The file LOCSSE010.TTF was opened in FontCreator 5.6.
A copy was then saved as LOCSE019.TTF with Localizable Sentences 019 as the font name.

The glyphs developed in the fonts LOCSE011.TTF through to LOCSE018.TTF were copied into LOCSE019.TTF with carefully chosen codepoints so as to produce a font that can be used for research yet is ready for use in real situations and is capable of expansion in the light of experience and need for other sentences.

In choosing the codepoints for particular glyphs, I produced the following list. The glyphs for most of the localizable sentences have not yet been produced yet and some of them have not yet been designed. Please note that U+E250 through to U+E25F are available for encoding other relationships.

U+E240 The person is the great grandfather of the first person that was named.
U+E241The person is the grandfather of the first person that was named.
U+E242 The person is the father of the first person that was named.
U+E243 The person is the husband of the first person that was named.
U+E244 The person is the son of the first person that was named.
U+E245 The person is the grandson of the first person that was named.
U+E246 The person is the great grandson of the first person that was named.

U+E247 The person is the cousin of the first person that was named. MALE

U+E248 The person is the great great uncle of the first person that was named.
U+E249 The person is the great uncle of the first person that was named.
U+E24A The person is the uncle of the first person that was named.
U+E24B The person is the brother of the first person that was named.
U+E24C The person is the nephew of the first person that was named.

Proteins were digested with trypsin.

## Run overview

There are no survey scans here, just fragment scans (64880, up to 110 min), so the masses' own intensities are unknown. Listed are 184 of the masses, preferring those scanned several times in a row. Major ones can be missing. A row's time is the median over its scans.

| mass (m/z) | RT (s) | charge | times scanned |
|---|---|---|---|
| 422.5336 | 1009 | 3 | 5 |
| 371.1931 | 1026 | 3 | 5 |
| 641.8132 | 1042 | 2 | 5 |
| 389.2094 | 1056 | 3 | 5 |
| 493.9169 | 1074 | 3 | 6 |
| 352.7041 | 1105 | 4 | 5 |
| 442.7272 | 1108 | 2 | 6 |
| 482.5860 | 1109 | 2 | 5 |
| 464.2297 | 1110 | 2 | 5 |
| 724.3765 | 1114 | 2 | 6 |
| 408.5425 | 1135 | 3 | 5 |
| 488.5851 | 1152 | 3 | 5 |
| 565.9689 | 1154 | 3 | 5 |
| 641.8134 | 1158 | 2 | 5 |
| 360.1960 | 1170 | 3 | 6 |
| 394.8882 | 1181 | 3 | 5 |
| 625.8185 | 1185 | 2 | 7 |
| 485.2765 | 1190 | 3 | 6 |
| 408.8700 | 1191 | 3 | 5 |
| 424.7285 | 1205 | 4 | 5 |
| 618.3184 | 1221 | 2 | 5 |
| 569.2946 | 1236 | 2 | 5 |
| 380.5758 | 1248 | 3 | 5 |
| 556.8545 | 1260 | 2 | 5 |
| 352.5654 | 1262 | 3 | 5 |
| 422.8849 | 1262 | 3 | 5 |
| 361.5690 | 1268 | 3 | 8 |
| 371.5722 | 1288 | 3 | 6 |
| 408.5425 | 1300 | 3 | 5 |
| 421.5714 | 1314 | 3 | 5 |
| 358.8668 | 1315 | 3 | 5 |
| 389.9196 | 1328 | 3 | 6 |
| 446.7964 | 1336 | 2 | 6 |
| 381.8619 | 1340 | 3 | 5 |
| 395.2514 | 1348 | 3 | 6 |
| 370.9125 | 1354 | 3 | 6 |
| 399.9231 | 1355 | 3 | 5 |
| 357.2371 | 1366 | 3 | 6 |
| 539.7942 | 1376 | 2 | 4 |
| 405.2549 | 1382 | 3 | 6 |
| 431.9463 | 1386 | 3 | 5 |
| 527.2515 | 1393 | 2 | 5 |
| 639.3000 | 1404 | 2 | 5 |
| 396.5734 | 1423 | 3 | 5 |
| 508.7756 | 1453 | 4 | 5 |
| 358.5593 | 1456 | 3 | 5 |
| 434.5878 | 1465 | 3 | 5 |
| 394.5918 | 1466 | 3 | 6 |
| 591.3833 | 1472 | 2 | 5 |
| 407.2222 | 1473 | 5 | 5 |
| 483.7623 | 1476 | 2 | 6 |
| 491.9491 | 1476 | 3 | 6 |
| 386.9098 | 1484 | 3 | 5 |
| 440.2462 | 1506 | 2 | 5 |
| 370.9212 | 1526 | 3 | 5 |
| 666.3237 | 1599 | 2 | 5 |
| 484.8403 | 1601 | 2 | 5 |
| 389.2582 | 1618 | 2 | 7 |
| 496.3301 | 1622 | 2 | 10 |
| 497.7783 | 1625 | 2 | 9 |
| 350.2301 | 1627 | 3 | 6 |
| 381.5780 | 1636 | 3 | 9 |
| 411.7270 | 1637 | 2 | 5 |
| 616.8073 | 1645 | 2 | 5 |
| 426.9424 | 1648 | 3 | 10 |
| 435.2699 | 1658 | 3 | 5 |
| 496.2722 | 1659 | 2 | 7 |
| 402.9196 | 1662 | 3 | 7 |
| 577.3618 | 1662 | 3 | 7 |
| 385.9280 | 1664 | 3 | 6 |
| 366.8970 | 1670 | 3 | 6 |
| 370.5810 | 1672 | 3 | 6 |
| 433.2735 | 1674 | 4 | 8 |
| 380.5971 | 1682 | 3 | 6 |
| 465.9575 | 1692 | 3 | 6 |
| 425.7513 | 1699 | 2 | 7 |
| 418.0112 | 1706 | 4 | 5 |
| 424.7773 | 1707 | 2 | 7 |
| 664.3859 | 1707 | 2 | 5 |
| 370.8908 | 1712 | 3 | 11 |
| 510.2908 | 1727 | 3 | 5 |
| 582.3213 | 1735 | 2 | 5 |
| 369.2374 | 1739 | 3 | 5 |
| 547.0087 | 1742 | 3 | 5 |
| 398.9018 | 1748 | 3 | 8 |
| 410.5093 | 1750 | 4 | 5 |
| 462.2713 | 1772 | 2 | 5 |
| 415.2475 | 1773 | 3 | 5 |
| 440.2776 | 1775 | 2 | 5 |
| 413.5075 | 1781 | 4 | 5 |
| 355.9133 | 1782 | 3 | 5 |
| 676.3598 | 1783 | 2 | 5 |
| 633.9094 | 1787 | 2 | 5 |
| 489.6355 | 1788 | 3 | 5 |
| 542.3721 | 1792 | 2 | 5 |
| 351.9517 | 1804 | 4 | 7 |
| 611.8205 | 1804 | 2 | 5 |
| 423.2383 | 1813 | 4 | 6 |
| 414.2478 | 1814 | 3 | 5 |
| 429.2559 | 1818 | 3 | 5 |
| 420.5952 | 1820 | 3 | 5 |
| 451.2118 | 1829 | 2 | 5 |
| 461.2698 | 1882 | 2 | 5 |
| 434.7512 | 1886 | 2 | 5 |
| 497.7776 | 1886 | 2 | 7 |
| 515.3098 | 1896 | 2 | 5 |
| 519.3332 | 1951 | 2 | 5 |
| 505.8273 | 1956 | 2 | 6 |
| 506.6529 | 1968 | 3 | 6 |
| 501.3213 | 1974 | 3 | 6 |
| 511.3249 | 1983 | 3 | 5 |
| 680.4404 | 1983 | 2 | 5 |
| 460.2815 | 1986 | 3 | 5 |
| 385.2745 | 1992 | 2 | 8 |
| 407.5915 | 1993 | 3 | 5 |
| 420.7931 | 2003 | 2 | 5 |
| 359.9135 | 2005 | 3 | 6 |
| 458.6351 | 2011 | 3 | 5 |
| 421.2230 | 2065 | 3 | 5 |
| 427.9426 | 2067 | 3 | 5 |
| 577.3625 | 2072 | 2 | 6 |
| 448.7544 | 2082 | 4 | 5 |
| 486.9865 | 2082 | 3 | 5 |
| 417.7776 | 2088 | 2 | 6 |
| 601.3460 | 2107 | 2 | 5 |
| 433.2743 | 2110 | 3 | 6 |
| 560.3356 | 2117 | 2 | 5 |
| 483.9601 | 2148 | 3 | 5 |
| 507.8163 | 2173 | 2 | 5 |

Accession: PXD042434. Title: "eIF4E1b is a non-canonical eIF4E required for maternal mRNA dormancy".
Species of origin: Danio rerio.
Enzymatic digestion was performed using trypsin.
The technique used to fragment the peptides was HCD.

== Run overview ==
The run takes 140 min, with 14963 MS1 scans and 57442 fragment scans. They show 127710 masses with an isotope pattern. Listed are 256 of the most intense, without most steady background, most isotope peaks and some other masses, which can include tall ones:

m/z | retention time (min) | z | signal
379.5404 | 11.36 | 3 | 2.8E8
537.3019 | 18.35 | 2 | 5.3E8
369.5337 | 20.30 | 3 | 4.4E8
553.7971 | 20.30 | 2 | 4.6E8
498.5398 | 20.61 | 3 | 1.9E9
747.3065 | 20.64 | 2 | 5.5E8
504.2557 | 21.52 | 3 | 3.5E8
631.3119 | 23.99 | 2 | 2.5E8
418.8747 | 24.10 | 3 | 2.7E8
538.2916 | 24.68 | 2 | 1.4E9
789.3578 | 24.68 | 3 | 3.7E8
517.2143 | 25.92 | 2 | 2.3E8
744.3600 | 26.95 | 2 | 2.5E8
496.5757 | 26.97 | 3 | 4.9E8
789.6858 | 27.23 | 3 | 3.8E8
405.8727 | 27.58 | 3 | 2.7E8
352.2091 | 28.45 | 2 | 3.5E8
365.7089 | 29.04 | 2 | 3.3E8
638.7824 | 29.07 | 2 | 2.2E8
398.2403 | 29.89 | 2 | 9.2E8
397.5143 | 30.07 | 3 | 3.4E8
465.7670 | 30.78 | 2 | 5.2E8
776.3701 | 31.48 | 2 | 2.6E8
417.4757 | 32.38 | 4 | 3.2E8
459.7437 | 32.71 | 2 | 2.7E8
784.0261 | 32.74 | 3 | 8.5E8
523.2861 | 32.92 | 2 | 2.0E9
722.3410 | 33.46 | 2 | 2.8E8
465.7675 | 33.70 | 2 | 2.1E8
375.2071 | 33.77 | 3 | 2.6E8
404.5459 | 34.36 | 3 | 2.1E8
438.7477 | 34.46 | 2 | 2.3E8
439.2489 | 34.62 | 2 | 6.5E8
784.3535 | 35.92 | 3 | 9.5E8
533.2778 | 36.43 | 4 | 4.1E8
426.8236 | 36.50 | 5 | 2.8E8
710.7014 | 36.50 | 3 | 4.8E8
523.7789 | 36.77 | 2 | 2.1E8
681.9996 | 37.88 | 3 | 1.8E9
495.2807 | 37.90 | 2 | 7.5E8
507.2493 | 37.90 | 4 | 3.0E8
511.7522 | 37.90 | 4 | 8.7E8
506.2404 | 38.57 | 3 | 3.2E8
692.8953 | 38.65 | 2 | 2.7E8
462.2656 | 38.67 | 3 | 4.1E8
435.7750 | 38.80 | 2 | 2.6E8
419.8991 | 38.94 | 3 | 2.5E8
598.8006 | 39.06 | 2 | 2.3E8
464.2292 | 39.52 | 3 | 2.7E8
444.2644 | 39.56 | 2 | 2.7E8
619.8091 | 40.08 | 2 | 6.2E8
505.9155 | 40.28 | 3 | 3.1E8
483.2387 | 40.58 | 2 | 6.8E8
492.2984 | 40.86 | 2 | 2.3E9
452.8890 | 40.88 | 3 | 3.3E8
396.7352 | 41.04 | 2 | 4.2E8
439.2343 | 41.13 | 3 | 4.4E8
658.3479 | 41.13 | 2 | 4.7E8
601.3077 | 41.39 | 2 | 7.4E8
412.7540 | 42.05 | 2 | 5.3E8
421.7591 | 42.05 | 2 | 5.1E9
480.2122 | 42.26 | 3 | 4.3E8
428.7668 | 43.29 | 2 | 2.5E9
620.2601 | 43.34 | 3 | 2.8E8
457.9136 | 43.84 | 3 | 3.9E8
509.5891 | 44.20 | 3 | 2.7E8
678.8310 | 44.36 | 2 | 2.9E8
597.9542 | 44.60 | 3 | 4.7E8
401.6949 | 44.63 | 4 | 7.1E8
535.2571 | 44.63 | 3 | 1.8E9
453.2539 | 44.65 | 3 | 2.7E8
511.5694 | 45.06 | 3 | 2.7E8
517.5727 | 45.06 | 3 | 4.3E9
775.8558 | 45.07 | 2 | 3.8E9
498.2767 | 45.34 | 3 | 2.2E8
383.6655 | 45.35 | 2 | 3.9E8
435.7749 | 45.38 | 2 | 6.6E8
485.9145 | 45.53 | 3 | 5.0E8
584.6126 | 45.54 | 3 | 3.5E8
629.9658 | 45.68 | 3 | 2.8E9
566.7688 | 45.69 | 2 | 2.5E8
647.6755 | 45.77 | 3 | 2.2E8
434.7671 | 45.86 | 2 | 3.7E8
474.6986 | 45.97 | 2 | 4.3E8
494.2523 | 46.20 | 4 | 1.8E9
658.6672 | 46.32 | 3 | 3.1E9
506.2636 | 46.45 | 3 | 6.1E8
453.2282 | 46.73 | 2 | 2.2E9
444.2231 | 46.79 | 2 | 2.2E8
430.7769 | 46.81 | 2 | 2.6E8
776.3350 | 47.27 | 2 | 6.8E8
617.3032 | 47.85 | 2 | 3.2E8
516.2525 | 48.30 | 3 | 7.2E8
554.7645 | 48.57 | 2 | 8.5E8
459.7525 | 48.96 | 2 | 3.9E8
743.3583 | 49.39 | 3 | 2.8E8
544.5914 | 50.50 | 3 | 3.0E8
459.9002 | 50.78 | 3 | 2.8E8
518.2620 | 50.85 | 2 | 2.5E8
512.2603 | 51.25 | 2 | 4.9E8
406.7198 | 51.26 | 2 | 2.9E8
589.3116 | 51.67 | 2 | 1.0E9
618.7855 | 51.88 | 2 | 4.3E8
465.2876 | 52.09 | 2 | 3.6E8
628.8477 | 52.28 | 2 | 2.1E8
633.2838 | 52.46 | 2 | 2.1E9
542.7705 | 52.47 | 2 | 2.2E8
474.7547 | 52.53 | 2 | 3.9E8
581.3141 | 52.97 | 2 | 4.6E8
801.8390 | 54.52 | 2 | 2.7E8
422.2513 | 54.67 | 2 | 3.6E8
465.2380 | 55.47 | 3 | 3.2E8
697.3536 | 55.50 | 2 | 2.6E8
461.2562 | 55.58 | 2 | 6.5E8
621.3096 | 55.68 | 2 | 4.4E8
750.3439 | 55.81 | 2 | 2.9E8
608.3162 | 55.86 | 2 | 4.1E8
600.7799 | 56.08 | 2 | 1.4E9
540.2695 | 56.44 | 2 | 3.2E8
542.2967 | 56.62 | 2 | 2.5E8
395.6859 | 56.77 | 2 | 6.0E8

U+E24D The person is the great nephew of the first person that was named.
U+E24E The person is the great great nephew of the first person that was named.

U+E24F The person is the friend of the first person that was named. MALE

U+E260 The person is the great grandmother of the first person that was named.
U+E261 The person is the grandmother of the first person that was named.
U+E262 The person is the mother of the first person that was named.
U+E263 The person is the wife of the first person that was named.
U+E264 The person is the daughter of the first person that was named.
U+E265 The person is the granddaughter of the first person that was named.
U+E266 The person is the great granddaughter of the first person that was named.

U+E267 The person is the cousin of the first person that was named. FEMALE

U+E268 The person is the great great aunt of the first person that was named.
U+E269 The person is the great aunt of the first person that was named.
U+E26A The person is the aunt of the first person that was named.
U+E26B The person is the sister of the first person that was named.
U+E26C The person is the niece of the first person that was named.
U+E26D The person is the great niece of the first person that was named.
U+E26E The person is the great great niece of the first person that was named.

U+E26F The person is the friend of the first person that was named. FEMALE

More sentences need to be defined so that a system that could be used in practice can be produced. However, the set of codepoint allocations and glyphs produced so far do allow for simulations of use in a small range of scenarios to be carried out.

William Overington

8 August 2011